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Texas Backyard Landscape Design Ideas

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Texas Backyard Landscape Design Ideas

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Design your Texas backyard landscape for the activities you and your family enjoy. The backyard is your private space, unlike the front yard that is for visitors and passersby. Do not confine your backyard design ideas to turf grass and border shrubs; make the area a pleasant place to relax, entertain, and play. Except for the worst of summer's heat, Texans can enjoy their backyards throughout the year. Depending on the size of your backyard, you may choose a single landscape theme or set up distinct areas.

Native Plants

Texas can be a harsh mistress that challenges plants with environmental conditions that include sustained summer heat, alternating rainy and dry seasons, winds, and occasionally cold, snowy winters in the northern part of the state. Selecting native plants for your area of Texas gives your landscape a better chance of survival without extreme soil preparation and plant care measures. Sally Wasowski in her book, "Native Texas Plants---Landscape Region by Region" divides Texas into 10 regions to accommodate the trees and shrubs that grow well in the acidic soils and high humidity of east Texas or are drought tolerant desert plants for west Texas and water-wise plants for the arid mountains in southwest Texas. For example in the humid area near Houston, she suggests trees like the swamp chestnut oak, bald cypress, and southern magnolia. But for El Paso in the Trans Pecos region, she recommends drought tolerant trees like the desert willow and the downy aromatic sumac. Enhance a backyard landscape designed around Texas plants by adding hardscape features that are native to your area. Limestone rocks in central Texas provide a focal point with visually attractive lines softened by surrounded low growing flowering plants and ornamental trees. In the arid areas of west Texas, complement the native plants with large brightly colored pots. Water features including fountains and ponds accent the lush foliage native to east and southeast Texas.

Xeriscape

In west and central Texas, water is a precious and often limited resource. The concept of xeriscaping applies seven basic principles of landscape design and plant selection to minimize the amount of needed supplemental water. The principles that guide xeriscape landscapes require planning and design, soil analysis, practical turf areas, appropriate plant selection, efficient irrigation, use of mulches, and appropriate maintenance as described in the Texas A&M article on xeriscaping. A xeriscape landscape design does not need to be dull or uninteresting. Water-wise plants encompass categories of colorful grasses, vines, shrubs, and flowering perennials. These plants work well when clustered together in areas where a gardener may combine low-growing textured plants with small trees like the Texas huisache, Acacia greggii, or medium-sized trees such as the Texas hawthorne. Use the entire backyard as a palette for landscaping. Create visual divisions using plants and hardscape features like pathways. If your yard needs an activity area for children to play, xeriscaping permits areas of turf grass.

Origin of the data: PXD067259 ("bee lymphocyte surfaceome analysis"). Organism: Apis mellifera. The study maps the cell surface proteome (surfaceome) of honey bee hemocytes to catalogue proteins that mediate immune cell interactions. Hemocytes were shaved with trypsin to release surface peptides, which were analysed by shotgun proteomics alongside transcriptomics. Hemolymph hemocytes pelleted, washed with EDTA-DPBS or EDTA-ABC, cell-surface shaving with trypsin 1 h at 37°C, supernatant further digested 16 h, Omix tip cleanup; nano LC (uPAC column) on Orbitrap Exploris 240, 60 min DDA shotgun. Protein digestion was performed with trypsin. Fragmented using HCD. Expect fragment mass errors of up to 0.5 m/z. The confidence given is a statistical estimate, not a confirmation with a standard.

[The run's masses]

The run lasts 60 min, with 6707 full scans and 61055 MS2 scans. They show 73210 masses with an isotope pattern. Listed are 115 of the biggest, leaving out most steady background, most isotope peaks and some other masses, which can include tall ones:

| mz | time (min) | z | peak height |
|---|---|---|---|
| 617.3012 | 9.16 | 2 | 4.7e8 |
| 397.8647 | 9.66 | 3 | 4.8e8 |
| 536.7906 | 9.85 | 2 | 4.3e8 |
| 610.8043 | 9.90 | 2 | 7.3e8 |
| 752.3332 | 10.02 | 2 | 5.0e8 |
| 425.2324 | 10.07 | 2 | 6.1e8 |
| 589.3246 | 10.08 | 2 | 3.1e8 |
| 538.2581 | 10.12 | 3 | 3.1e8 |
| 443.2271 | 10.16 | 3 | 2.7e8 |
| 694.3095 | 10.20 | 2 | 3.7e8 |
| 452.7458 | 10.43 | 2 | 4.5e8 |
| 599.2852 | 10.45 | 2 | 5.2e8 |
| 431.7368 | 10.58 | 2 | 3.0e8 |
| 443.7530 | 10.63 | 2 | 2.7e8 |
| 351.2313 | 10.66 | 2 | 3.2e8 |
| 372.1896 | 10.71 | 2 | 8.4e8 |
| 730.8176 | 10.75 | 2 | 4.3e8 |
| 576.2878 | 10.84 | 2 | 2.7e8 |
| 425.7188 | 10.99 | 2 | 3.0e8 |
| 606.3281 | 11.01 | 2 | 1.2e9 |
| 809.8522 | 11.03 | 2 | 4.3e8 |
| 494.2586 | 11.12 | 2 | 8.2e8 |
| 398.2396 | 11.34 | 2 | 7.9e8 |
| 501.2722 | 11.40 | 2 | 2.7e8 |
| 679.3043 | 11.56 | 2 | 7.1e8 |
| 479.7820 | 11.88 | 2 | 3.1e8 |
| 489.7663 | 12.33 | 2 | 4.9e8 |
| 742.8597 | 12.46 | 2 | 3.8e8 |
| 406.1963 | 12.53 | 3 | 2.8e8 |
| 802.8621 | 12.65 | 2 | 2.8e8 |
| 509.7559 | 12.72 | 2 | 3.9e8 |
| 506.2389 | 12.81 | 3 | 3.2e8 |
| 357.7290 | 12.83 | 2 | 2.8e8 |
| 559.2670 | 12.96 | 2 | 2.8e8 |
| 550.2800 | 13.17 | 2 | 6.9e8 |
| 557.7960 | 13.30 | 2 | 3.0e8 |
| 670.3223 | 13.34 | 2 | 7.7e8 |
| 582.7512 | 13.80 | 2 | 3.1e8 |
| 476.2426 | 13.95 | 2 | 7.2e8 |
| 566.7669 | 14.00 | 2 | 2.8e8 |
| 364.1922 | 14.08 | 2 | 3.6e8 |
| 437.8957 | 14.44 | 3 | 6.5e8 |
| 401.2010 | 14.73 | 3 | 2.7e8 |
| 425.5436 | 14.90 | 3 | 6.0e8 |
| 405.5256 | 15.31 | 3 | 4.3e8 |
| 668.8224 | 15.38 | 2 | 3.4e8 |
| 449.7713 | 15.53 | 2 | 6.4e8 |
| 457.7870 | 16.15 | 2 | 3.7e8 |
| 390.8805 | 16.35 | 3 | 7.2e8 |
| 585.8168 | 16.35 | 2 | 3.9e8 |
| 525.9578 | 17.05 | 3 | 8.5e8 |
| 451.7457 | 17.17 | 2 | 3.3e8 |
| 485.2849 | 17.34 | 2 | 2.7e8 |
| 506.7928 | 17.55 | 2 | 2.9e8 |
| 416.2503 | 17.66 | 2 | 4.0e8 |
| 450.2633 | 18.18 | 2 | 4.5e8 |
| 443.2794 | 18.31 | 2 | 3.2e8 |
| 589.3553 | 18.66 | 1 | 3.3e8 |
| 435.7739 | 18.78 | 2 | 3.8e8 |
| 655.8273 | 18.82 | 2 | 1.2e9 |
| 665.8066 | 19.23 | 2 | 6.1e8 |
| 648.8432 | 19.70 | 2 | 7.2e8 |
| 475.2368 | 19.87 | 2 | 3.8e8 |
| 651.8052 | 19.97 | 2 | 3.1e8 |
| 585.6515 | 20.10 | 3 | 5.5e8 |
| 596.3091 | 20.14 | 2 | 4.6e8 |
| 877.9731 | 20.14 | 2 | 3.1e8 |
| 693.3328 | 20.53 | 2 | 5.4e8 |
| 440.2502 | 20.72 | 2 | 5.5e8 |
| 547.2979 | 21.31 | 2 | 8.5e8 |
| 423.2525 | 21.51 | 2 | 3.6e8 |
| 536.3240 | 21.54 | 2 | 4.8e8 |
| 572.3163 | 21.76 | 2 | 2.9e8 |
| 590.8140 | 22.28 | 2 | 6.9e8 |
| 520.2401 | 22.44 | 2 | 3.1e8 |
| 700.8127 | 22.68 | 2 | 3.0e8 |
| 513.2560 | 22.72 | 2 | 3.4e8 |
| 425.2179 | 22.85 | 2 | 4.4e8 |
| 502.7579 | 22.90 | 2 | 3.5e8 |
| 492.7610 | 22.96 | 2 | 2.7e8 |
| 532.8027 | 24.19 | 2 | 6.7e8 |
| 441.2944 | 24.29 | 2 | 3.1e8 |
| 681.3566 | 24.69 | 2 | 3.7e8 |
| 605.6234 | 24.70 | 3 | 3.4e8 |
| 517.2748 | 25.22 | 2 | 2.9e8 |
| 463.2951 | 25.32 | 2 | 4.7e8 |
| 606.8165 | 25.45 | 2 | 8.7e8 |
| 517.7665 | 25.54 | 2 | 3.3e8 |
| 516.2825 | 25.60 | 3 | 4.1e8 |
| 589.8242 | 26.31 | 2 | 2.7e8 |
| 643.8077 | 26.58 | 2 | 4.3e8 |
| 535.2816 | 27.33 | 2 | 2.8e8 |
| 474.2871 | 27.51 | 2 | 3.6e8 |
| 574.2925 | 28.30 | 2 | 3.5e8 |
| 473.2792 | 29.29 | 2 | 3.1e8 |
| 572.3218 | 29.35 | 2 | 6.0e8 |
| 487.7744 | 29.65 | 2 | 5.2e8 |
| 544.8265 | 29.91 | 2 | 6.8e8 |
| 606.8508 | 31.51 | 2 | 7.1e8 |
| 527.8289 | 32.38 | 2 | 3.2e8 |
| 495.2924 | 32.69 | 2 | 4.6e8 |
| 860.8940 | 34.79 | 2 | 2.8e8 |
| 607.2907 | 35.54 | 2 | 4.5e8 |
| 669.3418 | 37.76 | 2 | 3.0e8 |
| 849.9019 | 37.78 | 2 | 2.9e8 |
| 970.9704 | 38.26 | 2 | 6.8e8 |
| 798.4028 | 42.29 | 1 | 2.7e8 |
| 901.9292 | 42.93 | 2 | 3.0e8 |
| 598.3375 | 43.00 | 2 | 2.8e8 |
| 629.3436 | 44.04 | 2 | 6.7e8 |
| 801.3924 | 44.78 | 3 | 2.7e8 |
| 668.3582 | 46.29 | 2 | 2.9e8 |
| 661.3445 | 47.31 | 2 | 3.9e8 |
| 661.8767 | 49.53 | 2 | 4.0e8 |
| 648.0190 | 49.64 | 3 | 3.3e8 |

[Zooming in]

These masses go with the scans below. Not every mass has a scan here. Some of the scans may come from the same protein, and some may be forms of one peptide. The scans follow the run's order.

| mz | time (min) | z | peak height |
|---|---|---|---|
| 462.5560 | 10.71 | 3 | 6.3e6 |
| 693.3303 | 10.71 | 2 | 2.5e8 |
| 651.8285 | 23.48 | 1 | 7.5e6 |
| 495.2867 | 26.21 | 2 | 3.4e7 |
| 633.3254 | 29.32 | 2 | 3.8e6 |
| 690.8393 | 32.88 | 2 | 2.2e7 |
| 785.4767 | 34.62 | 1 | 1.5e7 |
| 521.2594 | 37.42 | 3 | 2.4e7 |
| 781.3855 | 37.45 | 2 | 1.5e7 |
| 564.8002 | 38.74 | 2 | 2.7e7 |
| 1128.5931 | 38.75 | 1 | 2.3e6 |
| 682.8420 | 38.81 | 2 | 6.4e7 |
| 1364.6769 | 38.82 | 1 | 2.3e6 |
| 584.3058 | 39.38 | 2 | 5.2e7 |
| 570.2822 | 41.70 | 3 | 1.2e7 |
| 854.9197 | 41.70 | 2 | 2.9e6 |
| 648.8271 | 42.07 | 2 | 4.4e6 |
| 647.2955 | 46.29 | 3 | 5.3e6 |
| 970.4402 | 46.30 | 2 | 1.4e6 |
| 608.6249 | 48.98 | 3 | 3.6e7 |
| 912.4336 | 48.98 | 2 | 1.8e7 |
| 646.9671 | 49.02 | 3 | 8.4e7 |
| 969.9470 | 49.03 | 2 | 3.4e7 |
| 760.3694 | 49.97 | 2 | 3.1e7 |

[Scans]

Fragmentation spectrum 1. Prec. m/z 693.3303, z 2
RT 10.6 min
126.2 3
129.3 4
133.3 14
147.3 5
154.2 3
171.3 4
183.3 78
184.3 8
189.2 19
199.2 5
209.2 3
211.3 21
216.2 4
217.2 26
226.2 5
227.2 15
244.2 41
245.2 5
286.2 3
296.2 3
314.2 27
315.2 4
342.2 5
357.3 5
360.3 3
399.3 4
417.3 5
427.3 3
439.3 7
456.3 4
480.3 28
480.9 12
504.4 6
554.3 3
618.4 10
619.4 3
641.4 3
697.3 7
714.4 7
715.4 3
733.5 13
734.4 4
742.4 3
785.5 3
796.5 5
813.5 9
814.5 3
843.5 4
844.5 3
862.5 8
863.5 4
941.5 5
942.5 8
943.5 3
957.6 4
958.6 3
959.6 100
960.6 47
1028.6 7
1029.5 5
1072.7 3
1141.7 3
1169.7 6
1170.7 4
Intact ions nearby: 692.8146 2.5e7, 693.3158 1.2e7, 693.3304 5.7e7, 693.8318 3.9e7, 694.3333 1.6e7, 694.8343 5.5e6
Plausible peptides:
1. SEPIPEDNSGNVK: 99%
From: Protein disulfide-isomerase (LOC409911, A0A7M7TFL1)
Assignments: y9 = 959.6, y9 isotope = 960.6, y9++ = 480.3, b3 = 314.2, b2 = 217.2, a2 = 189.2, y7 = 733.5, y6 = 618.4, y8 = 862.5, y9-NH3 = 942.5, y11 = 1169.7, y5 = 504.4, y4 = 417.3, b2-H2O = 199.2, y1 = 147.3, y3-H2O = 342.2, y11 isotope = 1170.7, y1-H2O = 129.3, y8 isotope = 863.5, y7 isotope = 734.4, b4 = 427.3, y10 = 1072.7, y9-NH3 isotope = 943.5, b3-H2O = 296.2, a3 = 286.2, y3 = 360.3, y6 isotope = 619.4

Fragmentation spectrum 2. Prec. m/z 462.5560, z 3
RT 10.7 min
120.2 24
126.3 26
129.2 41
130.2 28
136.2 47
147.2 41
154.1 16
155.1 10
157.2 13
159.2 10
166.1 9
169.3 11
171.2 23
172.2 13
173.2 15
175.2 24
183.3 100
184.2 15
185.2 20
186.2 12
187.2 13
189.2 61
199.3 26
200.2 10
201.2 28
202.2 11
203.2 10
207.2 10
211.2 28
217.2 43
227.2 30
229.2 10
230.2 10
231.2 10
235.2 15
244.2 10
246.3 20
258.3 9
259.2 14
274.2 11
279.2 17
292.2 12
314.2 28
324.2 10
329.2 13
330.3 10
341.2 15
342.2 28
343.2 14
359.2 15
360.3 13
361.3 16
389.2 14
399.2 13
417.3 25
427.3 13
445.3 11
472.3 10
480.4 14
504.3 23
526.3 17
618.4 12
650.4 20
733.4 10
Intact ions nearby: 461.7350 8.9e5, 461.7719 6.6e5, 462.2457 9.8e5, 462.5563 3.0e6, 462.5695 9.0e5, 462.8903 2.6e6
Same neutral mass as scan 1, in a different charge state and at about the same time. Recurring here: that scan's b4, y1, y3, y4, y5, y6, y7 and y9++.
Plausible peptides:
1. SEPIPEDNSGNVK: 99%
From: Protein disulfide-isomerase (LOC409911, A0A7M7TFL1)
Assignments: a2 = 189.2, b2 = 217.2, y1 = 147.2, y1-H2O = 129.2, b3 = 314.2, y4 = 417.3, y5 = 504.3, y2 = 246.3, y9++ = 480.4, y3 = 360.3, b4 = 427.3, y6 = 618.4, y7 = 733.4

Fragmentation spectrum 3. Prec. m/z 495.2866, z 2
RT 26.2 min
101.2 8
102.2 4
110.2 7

Water Feature

Adding a water feature to your Texas backyard landscape creates a beautiful visual and promotes restful ambiance. Moving water from a fountain or waterfall does not encourage Texas mosquitoes that can become a problem with static water features like ponds. Use the water feature as a focal point or as a backdrop for a sitting area. Backyards with a slope are ideal for adding a waterfall terraced with a variety of native flowering plants.

Keywords: Texas landscapes, Texas landscape design, Texas backyard landscapes

About this Author

Barbara Brown has been a freelance writer since 2006. She has a master's in psychology from Southern Methodist University and worked in health care before moving into advanced information research. She contributed to technology publications, including "SUO Communicator: Agent-based Support for Small Unit Operations" for the International Conference on Integration of Knowledge Intensive Multi-Agent Systems. She is studying to be a master gardener.